Recognising Urban Refugees in Jordan: Opportunities for mobile-enabled identity solutions

Report
from GSMA Mobile for Development
Published on 31 Dec 2018 View Original

This report, through an extensive literature review and stakeholder interviews, brings new focus on the complex identity-related challenges faced by urban refugees in Jordan, the tenth largest refugee-hosting nation in the world. UNHCR’s year-end 2017 data states that there are nearly 691,000 Syrian refugees in Jordan, and 85 per cent are presumed to be living outside of camps.

Executive Summary

Proof of identity is a prerequisite to socio-economic development and is essential to accessing basic services such as voting, healthcare, employment, economic participation and education. However, more than one billion people globally are unable to prove their identity.1 In humanitarian crises, the absence of identity documents can create a multitude of administrative dead ends for refugees: reducing their ability to register with authorities and/or humanitarian organisations, limiting their freedom of movement, preventing them from accessing formal employment or education, and making it difficult or impossible to access a wide range of humanitarian services.
In most refugee-hosting countries, lack of identification is also a key barrier to accessing mobile services. In more than 147 countries,2 Mobile Network Operators (MNOs) are now subject to mandatory SIM registration obligations which require customers to present an approved identity document before a SIM card or mobile money service can be activated. As the GSMA has previously documented,3 in situations where refugees or asylum seekers face challenges or delays obtaining these identity documents, opportunities for MNOs and humanitarian agencies to offer both basic and value-added mobile services can be restricted. For this reason, the GSMA Digital Identity and Mobile for Humanitarian Innovation programmes both support stakeholders in leveraging mobile technology as an enabler of digital identity and associated services which can provide social benefit to people affected by crises, and bring commercial value and cost savings to MNOs, humanitarian organisations and governments.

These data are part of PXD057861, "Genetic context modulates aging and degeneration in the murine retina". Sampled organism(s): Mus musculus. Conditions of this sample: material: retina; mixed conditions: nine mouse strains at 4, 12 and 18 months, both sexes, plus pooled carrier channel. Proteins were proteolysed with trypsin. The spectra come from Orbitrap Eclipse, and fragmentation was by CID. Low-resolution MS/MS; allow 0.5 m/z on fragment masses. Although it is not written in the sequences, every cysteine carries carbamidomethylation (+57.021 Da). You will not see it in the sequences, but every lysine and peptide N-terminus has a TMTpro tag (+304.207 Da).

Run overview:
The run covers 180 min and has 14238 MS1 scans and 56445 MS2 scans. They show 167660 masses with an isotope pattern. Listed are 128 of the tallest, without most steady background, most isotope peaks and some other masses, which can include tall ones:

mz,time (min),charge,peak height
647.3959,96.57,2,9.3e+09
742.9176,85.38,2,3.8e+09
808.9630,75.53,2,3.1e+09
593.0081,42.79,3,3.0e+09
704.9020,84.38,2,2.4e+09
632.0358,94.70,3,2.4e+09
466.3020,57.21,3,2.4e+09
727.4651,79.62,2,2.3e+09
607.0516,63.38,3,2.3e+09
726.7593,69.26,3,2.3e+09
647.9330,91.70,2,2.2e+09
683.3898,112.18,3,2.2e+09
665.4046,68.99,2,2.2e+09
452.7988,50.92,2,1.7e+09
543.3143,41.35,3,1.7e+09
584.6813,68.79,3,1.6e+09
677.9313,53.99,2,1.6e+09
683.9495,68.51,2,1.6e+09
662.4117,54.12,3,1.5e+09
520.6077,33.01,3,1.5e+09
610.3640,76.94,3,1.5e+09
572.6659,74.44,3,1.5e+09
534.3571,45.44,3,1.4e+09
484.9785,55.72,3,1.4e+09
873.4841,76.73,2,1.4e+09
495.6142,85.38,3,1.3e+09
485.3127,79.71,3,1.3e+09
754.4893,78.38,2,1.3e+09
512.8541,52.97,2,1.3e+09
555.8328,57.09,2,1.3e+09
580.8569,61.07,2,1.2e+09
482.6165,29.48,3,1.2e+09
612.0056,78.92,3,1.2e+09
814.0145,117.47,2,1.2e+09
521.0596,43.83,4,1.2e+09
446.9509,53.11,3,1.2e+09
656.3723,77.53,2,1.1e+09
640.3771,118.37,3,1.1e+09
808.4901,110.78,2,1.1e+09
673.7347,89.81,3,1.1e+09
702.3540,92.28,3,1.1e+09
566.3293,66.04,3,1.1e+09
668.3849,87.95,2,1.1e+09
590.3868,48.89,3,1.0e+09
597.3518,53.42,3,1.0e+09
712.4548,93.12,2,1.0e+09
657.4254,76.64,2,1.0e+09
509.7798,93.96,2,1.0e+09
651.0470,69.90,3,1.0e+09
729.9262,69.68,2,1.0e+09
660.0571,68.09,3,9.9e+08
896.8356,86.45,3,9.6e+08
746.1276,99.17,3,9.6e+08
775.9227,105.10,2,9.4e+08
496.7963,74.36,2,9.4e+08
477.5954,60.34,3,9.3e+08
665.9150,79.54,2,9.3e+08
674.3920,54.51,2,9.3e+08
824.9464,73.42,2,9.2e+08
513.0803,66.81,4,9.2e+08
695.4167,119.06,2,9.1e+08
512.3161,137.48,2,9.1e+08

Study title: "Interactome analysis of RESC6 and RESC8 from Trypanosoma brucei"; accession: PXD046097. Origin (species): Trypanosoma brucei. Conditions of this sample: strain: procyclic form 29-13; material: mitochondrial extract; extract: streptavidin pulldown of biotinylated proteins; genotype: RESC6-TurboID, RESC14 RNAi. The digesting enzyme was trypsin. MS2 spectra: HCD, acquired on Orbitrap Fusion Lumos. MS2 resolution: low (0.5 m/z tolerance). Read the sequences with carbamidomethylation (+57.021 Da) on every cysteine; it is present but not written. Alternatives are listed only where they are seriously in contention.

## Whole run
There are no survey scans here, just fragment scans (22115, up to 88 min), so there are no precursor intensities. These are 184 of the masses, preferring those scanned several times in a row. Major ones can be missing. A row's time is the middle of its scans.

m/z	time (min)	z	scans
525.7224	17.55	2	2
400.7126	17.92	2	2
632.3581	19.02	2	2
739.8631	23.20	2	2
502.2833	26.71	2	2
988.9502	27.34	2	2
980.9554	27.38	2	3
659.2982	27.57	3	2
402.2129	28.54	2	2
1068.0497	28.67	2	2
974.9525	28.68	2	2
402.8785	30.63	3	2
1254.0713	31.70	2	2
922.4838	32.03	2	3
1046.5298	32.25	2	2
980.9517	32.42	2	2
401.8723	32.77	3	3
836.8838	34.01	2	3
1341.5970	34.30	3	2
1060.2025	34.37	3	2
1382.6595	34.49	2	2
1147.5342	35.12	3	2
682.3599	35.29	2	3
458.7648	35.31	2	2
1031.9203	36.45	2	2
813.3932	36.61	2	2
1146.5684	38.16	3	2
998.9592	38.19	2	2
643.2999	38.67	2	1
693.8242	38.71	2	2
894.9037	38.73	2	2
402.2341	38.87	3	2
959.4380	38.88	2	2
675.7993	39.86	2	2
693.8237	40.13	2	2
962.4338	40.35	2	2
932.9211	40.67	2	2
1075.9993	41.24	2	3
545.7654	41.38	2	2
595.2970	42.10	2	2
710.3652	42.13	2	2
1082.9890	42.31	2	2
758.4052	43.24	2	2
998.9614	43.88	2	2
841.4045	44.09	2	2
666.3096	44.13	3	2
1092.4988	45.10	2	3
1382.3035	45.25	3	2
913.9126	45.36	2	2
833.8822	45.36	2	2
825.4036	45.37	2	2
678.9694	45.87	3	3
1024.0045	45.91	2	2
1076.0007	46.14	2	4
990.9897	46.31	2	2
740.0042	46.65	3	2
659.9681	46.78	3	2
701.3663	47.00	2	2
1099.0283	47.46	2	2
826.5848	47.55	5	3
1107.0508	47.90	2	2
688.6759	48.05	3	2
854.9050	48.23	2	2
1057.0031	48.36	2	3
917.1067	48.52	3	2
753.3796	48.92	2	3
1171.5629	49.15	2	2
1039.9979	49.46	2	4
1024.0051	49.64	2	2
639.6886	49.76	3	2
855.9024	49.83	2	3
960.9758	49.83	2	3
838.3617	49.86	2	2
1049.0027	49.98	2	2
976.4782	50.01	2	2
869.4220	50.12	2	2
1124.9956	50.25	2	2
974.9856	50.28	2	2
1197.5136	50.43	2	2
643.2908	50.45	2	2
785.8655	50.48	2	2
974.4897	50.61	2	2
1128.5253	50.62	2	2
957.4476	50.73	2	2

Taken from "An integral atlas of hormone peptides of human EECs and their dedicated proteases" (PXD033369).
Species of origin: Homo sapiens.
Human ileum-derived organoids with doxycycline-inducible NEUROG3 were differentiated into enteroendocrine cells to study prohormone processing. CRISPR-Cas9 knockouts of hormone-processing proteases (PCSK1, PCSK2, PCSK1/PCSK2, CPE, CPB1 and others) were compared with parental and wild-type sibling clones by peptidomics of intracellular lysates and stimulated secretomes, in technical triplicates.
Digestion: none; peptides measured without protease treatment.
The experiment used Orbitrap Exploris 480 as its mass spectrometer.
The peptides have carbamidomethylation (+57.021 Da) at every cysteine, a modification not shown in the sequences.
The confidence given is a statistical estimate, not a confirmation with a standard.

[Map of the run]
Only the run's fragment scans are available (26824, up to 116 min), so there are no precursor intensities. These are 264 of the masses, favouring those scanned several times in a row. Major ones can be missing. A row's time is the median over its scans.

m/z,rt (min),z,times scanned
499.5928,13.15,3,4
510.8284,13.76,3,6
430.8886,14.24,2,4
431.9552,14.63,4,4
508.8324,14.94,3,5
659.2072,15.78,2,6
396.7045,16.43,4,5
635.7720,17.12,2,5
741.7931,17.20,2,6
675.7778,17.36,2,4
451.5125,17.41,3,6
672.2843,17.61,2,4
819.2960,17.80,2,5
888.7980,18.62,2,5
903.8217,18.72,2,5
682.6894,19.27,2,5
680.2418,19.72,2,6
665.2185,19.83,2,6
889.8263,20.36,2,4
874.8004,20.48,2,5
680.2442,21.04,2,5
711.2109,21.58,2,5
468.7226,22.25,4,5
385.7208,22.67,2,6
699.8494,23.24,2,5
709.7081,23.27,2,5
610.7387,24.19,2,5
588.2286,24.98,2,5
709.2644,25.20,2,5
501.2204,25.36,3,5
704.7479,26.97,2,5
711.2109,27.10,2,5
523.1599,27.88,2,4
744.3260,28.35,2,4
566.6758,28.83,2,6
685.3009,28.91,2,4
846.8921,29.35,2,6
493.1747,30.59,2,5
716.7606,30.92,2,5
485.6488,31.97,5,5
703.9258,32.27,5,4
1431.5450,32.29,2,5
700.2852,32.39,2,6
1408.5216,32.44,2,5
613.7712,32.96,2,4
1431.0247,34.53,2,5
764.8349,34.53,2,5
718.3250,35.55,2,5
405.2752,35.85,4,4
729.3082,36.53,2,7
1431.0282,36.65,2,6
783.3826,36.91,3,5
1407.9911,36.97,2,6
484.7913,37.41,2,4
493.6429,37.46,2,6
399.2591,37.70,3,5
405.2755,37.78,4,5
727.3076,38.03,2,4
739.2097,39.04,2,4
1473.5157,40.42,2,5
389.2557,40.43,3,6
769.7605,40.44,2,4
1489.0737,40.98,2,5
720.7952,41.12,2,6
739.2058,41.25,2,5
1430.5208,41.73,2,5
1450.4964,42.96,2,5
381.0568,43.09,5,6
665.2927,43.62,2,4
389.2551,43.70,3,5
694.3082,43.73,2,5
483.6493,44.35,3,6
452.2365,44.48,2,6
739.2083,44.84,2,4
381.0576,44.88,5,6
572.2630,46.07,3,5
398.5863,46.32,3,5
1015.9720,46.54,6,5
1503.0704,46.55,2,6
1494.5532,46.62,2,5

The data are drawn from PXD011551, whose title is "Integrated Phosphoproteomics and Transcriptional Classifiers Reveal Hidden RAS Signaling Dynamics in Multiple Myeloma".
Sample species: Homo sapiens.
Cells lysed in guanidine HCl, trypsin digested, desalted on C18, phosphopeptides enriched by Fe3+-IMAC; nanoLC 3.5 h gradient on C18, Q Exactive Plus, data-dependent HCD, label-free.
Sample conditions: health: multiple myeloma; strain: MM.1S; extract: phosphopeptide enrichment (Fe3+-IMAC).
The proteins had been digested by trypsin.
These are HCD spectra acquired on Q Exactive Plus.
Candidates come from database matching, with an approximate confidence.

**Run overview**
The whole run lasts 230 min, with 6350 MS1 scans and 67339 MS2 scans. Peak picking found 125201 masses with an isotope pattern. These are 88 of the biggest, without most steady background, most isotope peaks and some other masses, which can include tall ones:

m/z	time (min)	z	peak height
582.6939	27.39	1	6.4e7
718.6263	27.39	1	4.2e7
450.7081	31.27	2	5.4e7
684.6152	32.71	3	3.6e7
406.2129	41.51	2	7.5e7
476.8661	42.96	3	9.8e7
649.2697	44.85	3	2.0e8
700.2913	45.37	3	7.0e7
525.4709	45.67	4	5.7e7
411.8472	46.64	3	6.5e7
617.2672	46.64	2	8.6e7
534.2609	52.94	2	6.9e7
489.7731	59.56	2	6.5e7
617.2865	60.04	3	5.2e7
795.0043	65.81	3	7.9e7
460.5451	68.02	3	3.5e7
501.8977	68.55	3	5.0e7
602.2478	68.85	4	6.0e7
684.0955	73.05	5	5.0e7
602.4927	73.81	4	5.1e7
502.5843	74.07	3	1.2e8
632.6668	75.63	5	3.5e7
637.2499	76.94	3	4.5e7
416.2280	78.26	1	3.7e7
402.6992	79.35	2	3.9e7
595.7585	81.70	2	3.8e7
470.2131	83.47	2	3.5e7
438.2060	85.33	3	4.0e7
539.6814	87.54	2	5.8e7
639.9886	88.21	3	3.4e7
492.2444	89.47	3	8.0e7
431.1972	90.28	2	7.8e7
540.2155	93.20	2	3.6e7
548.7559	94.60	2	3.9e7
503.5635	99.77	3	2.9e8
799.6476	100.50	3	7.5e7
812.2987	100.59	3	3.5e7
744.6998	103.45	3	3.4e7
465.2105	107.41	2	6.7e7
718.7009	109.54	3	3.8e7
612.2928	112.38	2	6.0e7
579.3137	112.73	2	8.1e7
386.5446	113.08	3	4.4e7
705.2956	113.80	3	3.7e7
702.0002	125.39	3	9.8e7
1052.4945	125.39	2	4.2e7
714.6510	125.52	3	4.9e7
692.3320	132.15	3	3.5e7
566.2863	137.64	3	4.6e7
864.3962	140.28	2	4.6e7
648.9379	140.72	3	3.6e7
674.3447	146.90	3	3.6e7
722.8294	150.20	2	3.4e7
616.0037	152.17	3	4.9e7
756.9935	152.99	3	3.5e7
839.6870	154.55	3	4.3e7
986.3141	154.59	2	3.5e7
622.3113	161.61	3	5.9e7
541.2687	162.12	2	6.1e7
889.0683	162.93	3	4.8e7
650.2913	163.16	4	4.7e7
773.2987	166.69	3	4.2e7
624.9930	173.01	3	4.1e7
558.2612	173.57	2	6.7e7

This report, through an extensive literature review and stakeholder interviews, brings new focus on the complex identity-related challenges faced by urban refugees in Jordan, the tenth largest refugee-hosting nation in the world. UNHCR’s year-end 2017 data states that there are nearly 691,000 Syrian refugees in Jordan, and 85 per cent are presumed to be living outside of camps.
The findings identify four cross-cutting themes that MNOs and humanitarian organisations will want to consider when designing digital identity solutions for urban refugees in Jordan, as well as in other markets:

  1. Identity needs vary by refugee type: By looking at a refugee’s day-to-day attitudes and behaviours through an identity lens, service providers can segment refugees into distinct archetypes and better predict their identityrelated needs and priorities.

  2. Identity challenges impact crucial aspects of a refugee’s life: A lack of documentation in urban areas can produce cascading consequences for refugees and their families, as one documentation issue can quickly lead to another.

  3. The benefit of flexibility and amnesty in ID enrolment: Providing an amnesty period for undocumented refugees has protected hundreds of thousands of vulnerable individuals and will increase access to mobile services, jobs, humanitarian aid and education.

  4. There is a strong relationship between identity and trust: The relationship that refugees have with government, humanitarian agencies, service providers and their host community have a strong influence on their behaviour and attitudes towards identity.

The report illustrates how MNOs and humanitarian organisations can collaborate to provide urban refugees with greater and more inclusive access to digital identity and identity-linked mobile services. Some of these opportunities include helping refugees register life events and vulnerabilities for themselves; providing greater access to mobile financial services; and delivering targeted information. The report endeavours to support both MNOs and humanitarian organisations formulate and design messages around digital identity to refugees, and host governments, drive demand for digital identity services where appropriate, and advocate for enabling policies that ensure equal access to digital identity solutions.